A tracheostomy is a procedure where a hole is made in the windpipe (trachea) and a tube inserted to aid with breathing. This keeps the airways open but can also remove any excess fluids produced by the lungs.

A tracheostomy is often performed in an emergency. It can be a temporary measure although in some cases, such as cancer of the larynx, it is a permanent solution.

Reasons for tracheostomy

The 3 main reasons for performing a tracheostomy are:

  • Remove a build up of fluid in the airways
  • Act as a new airway if the current one is blocked
  • Assist with breathing by allowing air to flow through to the lungs.

A tracheostomy is often performed when someone has undergone a partial or total laryngectomy. This is usually undertaken to remove a cancerous growth in the larynx.

A partial laryngectomy means that a section of the vocal cords will have been removed but the person will still be able to speak. They will have a tracheostomy performed and a tube inserted to aid with both healing and breathing but only on a temporary basis.

A total laryngectomy involves the removal of the entire larynx which includes the vocal cords. Someone who has undergone this surgery will require a tracheostomy to enable them to breathe. This type of tracheostomy stays with them for the rest of their life.

What causes a blockage in the airways?

There are several reasons for this which includes:

  • Foreign body lodged in the throat
  • Injury or severe trauma to the neck or throat
  • Congenital defect of the larynx or trachea
  • Epiglottitis
  • A type of throat cancer, e.g. cancer of the pharynx
  • Diptheria
  • Swollen throat caused by smoke or a corrosive substance

If your throat becomes swollen and sore to the extent that it is affecting the breathing then a tracheostomy will be needed to resolve this. In some cases this is done in a life threatening situation.

Medical conditions which require a tracheostomy

There are several medical conditions in which someone finds it difficult to breathe or to prevent fluids from entering their lungs. In these situations a tracheostomy is required.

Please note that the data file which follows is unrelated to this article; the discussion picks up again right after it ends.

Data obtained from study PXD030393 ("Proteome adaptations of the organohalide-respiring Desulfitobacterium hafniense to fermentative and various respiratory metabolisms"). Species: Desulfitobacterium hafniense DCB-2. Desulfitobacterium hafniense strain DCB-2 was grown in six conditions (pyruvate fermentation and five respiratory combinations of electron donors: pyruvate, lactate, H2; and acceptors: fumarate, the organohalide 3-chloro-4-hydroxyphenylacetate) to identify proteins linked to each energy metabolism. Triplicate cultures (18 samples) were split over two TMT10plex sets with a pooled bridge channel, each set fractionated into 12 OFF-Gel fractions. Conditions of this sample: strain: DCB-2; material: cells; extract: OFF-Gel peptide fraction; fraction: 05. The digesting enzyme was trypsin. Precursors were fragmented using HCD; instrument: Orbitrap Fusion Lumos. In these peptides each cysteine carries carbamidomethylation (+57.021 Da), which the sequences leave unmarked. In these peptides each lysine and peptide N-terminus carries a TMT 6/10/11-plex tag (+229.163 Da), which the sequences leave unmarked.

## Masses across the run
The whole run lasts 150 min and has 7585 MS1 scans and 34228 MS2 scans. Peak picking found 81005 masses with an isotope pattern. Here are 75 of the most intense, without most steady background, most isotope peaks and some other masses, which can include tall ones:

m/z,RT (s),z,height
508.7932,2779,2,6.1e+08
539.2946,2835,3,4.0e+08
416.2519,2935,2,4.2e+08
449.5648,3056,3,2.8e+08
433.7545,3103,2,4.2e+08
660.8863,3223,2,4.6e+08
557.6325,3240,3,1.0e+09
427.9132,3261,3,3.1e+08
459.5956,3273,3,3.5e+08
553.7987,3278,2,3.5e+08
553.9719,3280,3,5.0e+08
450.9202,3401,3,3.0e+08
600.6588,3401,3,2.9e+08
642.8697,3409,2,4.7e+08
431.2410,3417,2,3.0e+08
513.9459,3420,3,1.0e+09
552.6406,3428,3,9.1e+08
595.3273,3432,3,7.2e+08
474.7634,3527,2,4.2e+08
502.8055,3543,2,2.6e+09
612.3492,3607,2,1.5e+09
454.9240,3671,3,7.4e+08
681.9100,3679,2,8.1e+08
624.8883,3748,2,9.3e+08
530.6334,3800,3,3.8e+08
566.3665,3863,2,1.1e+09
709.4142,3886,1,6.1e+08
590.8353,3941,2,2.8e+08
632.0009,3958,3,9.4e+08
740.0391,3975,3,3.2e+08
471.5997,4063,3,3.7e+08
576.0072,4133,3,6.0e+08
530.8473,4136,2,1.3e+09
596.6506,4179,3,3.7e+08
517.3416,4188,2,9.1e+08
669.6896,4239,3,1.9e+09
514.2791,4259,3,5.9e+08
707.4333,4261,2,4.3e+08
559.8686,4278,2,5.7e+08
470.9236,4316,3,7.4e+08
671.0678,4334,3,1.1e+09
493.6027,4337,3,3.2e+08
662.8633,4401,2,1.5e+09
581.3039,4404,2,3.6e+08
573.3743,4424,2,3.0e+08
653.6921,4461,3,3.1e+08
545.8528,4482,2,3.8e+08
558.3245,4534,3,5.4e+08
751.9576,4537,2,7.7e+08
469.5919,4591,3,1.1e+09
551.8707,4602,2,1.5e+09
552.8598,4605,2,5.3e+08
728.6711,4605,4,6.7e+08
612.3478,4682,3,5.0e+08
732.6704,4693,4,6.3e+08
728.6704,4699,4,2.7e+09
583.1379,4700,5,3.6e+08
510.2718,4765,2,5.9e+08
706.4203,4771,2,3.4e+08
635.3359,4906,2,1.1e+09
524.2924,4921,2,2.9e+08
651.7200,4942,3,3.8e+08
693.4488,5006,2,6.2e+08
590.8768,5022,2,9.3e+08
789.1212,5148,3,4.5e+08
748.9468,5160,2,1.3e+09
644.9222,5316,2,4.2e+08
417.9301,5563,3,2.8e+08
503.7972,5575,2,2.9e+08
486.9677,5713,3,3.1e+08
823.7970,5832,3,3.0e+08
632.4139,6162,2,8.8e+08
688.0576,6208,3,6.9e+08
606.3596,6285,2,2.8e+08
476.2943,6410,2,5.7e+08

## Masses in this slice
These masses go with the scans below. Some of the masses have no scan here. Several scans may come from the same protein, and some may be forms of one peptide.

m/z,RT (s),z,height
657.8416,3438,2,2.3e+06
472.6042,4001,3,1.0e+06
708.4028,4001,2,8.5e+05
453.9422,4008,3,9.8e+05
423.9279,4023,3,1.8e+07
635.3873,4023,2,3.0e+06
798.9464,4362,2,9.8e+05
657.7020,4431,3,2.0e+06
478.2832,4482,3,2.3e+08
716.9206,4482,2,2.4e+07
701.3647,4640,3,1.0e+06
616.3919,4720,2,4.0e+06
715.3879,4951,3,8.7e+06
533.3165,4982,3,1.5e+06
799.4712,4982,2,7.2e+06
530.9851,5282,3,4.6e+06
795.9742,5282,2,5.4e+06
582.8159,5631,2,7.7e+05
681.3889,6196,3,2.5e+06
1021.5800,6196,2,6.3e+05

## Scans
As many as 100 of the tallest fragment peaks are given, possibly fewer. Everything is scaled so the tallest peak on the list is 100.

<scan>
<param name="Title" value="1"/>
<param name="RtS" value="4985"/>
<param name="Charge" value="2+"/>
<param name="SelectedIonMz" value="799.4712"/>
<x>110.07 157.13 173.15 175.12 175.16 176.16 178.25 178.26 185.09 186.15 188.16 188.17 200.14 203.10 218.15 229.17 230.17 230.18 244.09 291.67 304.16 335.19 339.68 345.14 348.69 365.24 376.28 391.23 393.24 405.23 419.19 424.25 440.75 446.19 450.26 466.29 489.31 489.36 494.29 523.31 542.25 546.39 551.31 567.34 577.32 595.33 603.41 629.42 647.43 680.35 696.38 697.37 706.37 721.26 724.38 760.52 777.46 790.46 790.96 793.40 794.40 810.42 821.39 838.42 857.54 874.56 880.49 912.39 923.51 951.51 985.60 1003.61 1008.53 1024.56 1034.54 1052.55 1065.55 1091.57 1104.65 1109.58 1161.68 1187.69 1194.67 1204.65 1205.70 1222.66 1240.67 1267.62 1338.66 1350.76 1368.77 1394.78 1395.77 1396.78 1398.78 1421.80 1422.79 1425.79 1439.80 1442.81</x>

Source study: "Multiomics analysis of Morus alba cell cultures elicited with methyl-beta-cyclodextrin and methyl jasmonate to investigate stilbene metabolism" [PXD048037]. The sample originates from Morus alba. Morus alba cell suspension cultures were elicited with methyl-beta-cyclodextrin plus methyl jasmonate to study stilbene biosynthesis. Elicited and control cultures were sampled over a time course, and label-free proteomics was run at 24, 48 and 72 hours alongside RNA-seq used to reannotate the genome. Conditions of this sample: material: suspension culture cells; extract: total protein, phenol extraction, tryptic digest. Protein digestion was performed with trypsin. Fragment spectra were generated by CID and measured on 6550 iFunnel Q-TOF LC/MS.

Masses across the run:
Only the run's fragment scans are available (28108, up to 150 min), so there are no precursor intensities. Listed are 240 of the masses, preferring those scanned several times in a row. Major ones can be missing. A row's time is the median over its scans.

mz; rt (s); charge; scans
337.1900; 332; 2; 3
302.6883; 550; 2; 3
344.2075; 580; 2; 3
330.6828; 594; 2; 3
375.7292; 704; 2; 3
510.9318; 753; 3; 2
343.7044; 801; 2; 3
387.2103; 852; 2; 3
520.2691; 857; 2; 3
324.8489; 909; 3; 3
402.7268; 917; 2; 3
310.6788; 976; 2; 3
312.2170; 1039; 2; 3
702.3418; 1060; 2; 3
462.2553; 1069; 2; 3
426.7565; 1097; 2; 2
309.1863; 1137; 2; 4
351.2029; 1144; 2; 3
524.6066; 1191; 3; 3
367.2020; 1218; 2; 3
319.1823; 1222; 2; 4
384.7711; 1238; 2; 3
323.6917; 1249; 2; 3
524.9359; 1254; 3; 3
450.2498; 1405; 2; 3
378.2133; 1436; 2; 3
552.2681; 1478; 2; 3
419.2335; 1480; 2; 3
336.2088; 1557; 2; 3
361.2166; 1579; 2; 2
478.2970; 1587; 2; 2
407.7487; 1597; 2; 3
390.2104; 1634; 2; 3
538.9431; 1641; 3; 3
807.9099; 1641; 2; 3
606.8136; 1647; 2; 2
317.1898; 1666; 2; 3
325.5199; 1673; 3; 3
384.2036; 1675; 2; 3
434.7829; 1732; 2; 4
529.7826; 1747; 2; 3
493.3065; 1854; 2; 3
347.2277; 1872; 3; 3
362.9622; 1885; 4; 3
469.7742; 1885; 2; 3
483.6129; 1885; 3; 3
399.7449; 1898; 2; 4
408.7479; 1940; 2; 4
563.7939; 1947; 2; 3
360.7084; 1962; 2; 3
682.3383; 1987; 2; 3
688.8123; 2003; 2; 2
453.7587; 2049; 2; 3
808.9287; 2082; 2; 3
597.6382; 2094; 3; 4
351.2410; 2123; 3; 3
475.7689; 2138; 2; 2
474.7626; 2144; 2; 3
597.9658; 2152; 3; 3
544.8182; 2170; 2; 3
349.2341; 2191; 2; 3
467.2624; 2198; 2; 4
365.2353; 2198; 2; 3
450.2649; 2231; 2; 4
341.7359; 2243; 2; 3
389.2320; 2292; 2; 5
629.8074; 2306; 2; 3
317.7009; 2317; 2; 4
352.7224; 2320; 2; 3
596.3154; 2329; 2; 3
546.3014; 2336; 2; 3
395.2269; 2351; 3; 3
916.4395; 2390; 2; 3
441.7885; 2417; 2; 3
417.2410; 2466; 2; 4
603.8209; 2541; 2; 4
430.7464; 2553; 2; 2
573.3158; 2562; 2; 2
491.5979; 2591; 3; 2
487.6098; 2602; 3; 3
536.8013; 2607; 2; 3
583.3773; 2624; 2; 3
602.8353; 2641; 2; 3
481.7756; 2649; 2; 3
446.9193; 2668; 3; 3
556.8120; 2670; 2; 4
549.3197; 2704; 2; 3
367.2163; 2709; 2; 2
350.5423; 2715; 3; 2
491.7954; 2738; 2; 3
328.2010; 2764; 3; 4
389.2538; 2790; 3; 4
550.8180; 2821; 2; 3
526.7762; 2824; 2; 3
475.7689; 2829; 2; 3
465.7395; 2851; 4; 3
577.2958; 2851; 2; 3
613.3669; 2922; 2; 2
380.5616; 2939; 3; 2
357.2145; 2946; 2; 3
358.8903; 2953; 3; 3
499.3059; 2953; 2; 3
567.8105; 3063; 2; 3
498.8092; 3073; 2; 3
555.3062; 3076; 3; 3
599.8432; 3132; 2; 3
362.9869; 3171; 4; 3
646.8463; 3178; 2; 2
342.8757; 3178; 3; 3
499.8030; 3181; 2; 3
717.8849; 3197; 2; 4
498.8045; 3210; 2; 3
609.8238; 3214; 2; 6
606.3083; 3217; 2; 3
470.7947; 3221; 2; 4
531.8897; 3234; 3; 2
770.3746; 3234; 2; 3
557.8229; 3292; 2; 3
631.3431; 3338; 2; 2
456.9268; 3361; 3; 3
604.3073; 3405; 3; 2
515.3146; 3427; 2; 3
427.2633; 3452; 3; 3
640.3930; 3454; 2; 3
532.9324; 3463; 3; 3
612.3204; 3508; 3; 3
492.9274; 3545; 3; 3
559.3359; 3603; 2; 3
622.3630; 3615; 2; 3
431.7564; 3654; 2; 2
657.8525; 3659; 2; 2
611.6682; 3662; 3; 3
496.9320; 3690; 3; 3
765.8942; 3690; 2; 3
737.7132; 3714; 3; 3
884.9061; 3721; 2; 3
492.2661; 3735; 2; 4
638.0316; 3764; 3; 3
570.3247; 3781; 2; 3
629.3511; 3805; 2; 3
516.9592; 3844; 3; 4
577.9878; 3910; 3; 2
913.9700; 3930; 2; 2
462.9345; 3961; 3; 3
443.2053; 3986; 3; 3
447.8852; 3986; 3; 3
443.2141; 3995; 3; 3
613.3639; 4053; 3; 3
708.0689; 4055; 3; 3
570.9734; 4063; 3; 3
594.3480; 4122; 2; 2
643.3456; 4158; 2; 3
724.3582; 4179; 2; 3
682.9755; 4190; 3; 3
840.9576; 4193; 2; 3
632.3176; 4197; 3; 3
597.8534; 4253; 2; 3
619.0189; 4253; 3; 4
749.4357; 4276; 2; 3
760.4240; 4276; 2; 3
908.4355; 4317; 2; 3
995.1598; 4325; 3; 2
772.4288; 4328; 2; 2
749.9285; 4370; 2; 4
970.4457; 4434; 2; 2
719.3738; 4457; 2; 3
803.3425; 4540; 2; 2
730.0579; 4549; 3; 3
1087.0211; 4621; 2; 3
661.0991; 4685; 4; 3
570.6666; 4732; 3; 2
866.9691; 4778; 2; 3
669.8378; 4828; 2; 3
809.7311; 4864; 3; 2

They include:

  • Stroke
  • Coma
  • Brain tumour
  • Head trauma
  • Tetanus

Severe cases of multiple sclerosis (MS) cause problems such as dysphagia (difficulty in swallowing) which can be eased by a tracheostomy.

The tracheostomy procedure

There are two ways of performing a tracheostomy in cases where it has been arranged in advance. One example of this is if you are about to undergo further throat surgery but need a tracheostomy to help you to breathe.

This is known as ‘planned tracheostomy’.

The two procedures for this are:

  • Open surgical tracheostomy
  • Percutaneous tracheostomy

Open surgical tracheostomy

This is performed under a general anaesthetic and involves making an incision in the neck over the windpipe. This is made in the lower part of the neck.

The surgeon will move the thyroid gland to one side to enable him/her to have a clear view of the windpipe before making an incision in this.

A tracheostomy tube is passed into the incision in the windpipe.

This tube is attached to either a ventilator or a similar device to enable oxygen to flow into the lungs.

A gauze dressing is placed over the incision in the neck and tape used to hold the tracheostomy tube firmly in place.

Percutaneous tracheostomy

A percutaneous tracheostomy is a less invasive procedure then the traditional open surgical operation and is often performed in an intensive care unit (ICU).